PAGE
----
Mojo - December 2010

The Radicalization of Peter King

| Mon Dec. 20, 2010 2:31 PM EST

Rep. Peter King (R-NY), last seen calling WikiLeaks a terrorist organization, is back in the news after annnouncing plans to hold hearings next year on the radicalization of America's Muslim communities. King believes Muslim leaders have been less than helpful in combatting extremists in their ranks, and he'd like to find out why.

The timing is a little curious: Just two weeks ago, members of a mosque in Orange County became so concerned about a possible extremist in their ranks, they reported him to the FBI (It turned out he was an FBI agent; this is basically Fletch for the terror age). But the larger issue is King, whose ability to spot terrorists is unmatched. That is, he constantly spots terrorists where there are none at all, like an Icelandic clairvoyant tasked with inspecting construction sites for the presence of elves. Here's what he told Sean Hannity back in 2004, for instance, while promoting his novel, Vale of Tears:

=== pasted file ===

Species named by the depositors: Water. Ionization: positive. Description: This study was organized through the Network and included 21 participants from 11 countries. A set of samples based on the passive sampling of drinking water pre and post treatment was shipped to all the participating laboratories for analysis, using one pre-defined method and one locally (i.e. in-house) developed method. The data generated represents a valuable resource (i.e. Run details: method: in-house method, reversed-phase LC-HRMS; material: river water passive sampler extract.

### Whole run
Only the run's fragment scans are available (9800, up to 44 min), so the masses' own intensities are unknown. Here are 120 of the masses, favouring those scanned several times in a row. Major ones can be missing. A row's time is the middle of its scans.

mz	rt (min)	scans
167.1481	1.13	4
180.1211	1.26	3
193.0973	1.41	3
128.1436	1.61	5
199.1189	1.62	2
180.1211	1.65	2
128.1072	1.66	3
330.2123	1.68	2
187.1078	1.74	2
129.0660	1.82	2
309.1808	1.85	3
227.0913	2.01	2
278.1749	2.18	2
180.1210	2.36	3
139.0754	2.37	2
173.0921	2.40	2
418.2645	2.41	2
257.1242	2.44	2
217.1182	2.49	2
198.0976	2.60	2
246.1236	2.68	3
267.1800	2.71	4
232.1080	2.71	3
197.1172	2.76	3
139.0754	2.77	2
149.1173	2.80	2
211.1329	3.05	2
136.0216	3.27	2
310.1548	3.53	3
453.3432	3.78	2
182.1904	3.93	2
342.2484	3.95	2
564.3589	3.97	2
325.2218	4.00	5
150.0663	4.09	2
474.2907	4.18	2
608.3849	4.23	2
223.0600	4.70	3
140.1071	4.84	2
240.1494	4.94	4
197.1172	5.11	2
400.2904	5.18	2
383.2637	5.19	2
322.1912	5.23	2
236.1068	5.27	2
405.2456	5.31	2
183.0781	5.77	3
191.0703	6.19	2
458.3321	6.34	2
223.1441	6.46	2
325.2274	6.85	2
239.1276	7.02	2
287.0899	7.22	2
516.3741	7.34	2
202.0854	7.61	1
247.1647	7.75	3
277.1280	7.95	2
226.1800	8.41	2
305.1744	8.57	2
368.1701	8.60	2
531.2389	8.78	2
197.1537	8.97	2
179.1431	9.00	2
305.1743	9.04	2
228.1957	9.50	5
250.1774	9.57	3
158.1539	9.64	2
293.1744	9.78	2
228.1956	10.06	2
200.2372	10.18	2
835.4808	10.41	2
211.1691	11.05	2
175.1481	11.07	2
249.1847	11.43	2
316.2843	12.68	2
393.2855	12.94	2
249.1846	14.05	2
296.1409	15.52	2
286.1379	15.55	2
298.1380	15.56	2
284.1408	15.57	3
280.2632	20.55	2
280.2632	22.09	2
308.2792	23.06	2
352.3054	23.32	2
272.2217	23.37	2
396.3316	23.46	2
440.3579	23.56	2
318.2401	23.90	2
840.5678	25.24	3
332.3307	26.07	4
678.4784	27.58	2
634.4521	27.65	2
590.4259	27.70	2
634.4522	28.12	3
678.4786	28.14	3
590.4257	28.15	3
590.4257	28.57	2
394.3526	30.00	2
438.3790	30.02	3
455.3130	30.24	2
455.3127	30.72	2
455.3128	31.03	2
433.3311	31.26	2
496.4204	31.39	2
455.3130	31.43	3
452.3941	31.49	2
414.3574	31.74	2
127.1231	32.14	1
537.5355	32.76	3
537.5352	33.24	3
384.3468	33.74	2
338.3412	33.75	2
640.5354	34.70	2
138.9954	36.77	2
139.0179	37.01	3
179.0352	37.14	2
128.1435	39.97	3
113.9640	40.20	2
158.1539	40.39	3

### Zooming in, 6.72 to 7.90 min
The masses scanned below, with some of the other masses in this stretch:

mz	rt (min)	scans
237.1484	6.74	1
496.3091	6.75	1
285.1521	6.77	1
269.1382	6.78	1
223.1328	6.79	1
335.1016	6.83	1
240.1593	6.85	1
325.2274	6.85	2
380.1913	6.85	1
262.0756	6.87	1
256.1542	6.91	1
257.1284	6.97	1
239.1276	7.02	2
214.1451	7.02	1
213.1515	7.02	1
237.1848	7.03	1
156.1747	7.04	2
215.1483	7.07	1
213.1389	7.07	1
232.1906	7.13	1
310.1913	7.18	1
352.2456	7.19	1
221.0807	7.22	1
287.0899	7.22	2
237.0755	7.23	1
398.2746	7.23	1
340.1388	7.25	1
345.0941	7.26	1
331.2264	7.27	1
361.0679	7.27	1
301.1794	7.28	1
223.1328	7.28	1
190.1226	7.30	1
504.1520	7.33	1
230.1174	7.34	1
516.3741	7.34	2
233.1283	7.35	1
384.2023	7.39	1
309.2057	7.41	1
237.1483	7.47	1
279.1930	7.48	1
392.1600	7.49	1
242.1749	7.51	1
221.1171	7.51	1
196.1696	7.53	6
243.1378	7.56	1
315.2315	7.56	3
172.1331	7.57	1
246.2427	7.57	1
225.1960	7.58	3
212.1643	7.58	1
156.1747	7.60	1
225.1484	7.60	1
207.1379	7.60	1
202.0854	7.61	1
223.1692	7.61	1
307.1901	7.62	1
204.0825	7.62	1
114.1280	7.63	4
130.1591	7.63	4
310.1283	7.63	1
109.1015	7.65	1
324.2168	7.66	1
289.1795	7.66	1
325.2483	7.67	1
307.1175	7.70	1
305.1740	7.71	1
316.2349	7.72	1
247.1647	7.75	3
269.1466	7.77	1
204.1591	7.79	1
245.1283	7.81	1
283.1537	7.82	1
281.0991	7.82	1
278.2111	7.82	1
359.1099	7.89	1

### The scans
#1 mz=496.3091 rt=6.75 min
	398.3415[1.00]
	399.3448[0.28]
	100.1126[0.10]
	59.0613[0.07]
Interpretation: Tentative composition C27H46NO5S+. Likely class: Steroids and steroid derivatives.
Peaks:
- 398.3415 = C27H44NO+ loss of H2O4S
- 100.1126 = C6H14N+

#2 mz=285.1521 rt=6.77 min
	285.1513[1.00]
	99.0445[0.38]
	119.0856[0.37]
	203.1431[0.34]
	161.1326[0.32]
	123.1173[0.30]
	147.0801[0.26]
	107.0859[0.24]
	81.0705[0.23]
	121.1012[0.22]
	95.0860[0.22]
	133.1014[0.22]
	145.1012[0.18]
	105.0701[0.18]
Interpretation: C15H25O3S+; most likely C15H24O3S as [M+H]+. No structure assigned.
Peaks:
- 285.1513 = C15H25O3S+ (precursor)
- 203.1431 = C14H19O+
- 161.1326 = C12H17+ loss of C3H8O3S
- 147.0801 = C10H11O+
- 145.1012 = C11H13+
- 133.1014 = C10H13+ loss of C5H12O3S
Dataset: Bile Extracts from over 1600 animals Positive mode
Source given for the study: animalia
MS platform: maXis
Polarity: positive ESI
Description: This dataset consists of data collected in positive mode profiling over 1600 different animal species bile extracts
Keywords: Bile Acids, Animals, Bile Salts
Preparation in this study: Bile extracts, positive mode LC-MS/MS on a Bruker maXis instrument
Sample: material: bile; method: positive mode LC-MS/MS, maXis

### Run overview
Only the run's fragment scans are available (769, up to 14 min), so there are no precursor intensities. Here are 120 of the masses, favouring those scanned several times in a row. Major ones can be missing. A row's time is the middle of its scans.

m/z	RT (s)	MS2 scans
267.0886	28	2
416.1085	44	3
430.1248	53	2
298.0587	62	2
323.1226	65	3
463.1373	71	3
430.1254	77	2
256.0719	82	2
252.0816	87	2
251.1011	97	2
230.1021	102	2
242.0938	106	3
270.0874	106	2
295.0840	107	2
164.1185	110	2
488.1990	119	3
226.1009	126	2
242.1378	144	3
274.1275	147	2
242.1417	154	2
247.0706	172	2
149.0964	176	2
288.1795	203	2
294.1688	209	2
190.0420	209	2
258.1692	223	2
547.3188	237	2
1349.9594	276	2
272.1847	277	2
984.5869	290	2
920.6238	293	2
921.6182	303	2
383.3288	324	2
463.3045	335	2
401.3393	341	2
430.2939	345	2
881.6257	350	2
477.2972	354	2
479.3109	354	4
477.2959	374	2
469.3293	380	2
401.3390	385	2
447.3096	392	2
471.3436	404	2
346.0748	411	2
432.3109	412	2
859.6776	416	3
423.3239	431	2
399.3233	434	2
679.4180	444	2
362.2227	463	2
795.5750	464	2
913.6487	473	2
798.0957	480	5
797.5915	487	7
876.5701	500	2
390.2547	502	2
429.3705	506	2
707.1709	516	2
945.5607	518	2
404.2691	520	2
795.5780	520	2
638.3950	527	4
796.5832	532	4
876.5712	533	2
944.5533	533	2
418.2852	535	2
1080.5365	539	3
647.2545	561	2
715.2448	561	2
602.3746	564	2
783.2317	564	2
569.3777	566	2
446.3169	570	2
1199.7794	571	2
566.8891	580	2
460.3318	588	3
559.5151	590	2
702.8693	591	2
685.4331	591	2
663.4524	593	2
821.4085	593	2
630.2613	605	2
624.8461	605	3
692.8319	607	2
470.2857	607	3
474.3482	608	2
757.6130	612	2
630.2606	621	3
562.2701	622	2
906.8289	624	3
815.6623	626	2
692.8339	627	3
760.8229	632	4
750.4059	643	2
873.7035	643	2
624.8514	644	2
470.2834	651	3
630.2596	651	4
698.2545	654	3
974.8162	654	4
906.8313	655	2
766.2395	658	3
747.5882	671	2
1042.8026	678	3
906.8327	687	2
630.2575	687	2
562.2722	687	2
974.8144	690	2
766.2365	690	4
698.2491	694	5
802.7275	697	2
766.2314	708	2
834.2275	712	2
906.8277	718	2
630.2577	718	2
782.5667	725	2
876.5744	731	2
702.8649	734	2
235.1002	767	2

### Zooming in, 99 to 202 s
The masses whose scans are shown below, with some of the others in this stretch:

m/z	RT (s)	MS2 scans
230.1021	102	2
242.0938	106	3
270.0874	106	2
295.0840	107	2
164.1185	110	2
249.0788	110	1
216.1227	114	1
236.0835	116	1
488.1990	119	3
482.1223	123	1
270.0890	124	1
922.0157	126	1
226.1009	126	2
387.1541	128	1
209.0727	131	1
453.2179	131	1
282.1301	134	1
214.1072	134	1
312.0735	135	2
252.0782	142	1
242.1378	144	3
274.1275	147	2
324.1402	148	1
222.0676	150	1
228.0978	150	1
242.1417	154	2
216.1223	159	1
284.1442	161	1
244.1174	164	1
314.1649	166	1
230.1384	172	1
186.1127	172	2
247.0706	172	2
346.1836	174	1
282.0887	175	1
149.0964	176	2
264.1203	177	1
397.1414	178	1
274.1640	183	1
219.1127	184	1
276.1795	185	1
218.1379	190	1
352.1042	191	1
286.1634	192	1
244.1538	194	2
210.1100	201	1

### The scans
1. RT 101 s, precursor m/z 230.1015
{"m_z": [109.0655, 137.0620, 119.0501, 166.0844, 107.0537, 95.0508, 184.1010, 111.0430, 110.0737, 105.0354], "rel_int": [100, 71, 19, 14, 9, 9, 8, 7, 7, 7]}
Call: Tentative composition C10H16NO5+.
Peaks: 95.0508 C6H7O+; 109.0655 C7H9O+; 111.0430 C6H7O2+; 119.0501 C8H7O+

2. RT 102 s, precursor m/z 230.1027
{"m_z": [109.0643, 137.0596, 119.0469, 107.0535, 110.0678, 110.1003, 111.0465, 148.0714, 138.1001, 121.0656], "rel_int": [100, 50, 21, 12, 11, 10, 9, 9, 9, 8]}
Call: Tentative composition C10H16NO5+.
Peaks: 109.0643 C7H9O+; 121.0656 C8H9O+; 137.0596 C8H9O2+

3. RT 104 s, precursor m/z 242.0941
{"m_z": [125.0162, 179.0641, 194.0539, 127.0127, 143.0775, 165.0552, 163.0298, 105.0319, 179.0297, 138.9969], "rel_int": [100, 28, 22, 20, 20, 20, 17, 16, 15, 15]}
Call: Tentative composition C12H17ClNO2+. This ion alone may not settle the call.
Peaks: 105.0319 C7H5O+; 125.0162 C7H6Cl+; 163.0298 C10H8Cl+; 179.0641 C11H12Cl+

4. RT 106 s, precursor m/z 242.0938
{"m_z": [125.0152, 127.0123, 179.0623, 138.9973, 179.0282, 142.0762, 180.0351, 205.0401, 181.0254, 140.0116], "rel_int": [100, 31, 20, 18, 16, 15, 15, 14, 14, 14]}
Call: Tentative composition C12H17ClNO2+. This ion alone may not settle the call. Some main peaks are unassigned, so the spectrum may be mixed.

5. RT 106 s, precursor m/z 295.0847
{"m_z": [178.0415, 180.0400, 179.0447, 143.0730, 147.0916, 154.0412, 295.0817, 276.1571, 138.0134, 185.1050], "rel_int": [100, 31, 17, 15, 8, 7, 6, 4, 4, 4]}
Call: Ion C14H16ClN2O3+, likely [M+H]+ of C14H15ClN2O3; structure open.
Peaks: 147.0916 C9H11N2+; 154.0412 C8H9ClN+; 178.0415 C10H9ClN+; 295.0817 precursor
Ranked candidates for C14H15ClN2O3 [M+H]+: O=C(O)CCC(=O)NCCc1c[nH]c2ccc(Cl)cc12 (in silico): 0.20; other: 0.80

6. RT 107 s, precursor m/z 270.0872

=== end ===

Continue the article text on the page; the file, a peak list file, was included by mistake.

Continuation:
"I would say, you could say that 80-85 percent of mosques in this country are controlled by Islamic fundamentalists...Those who are in control. The average Muslim, no, they are loyal, but they don't work, they don't come forward, they don't tell the police."

80-85 percent! Run for your lives!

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Post-DREAM, What's the Next Immigration Battleground?

| Mon Dec. 20, 2010 2:16 PM EST

The DREAM Act died in the Senate on Saturday morning when Democrats were unable to get enough votes to overcome a Republican filibuster. The vote was 55-41, meaning that supporters were five votes short. Few expected the legislation to pass, so why did Senator Harry Reid decide to bring it up in the first place? The rationale was essentially political: First, it was meant to show Latinos and immigration advocates that Democrats were willing to push for a tough vote on the issue. Obama's enforcement-heavy approach to immigration has frustrated many, though it's unclear whether failed action on DREAM restores Democratic credibility.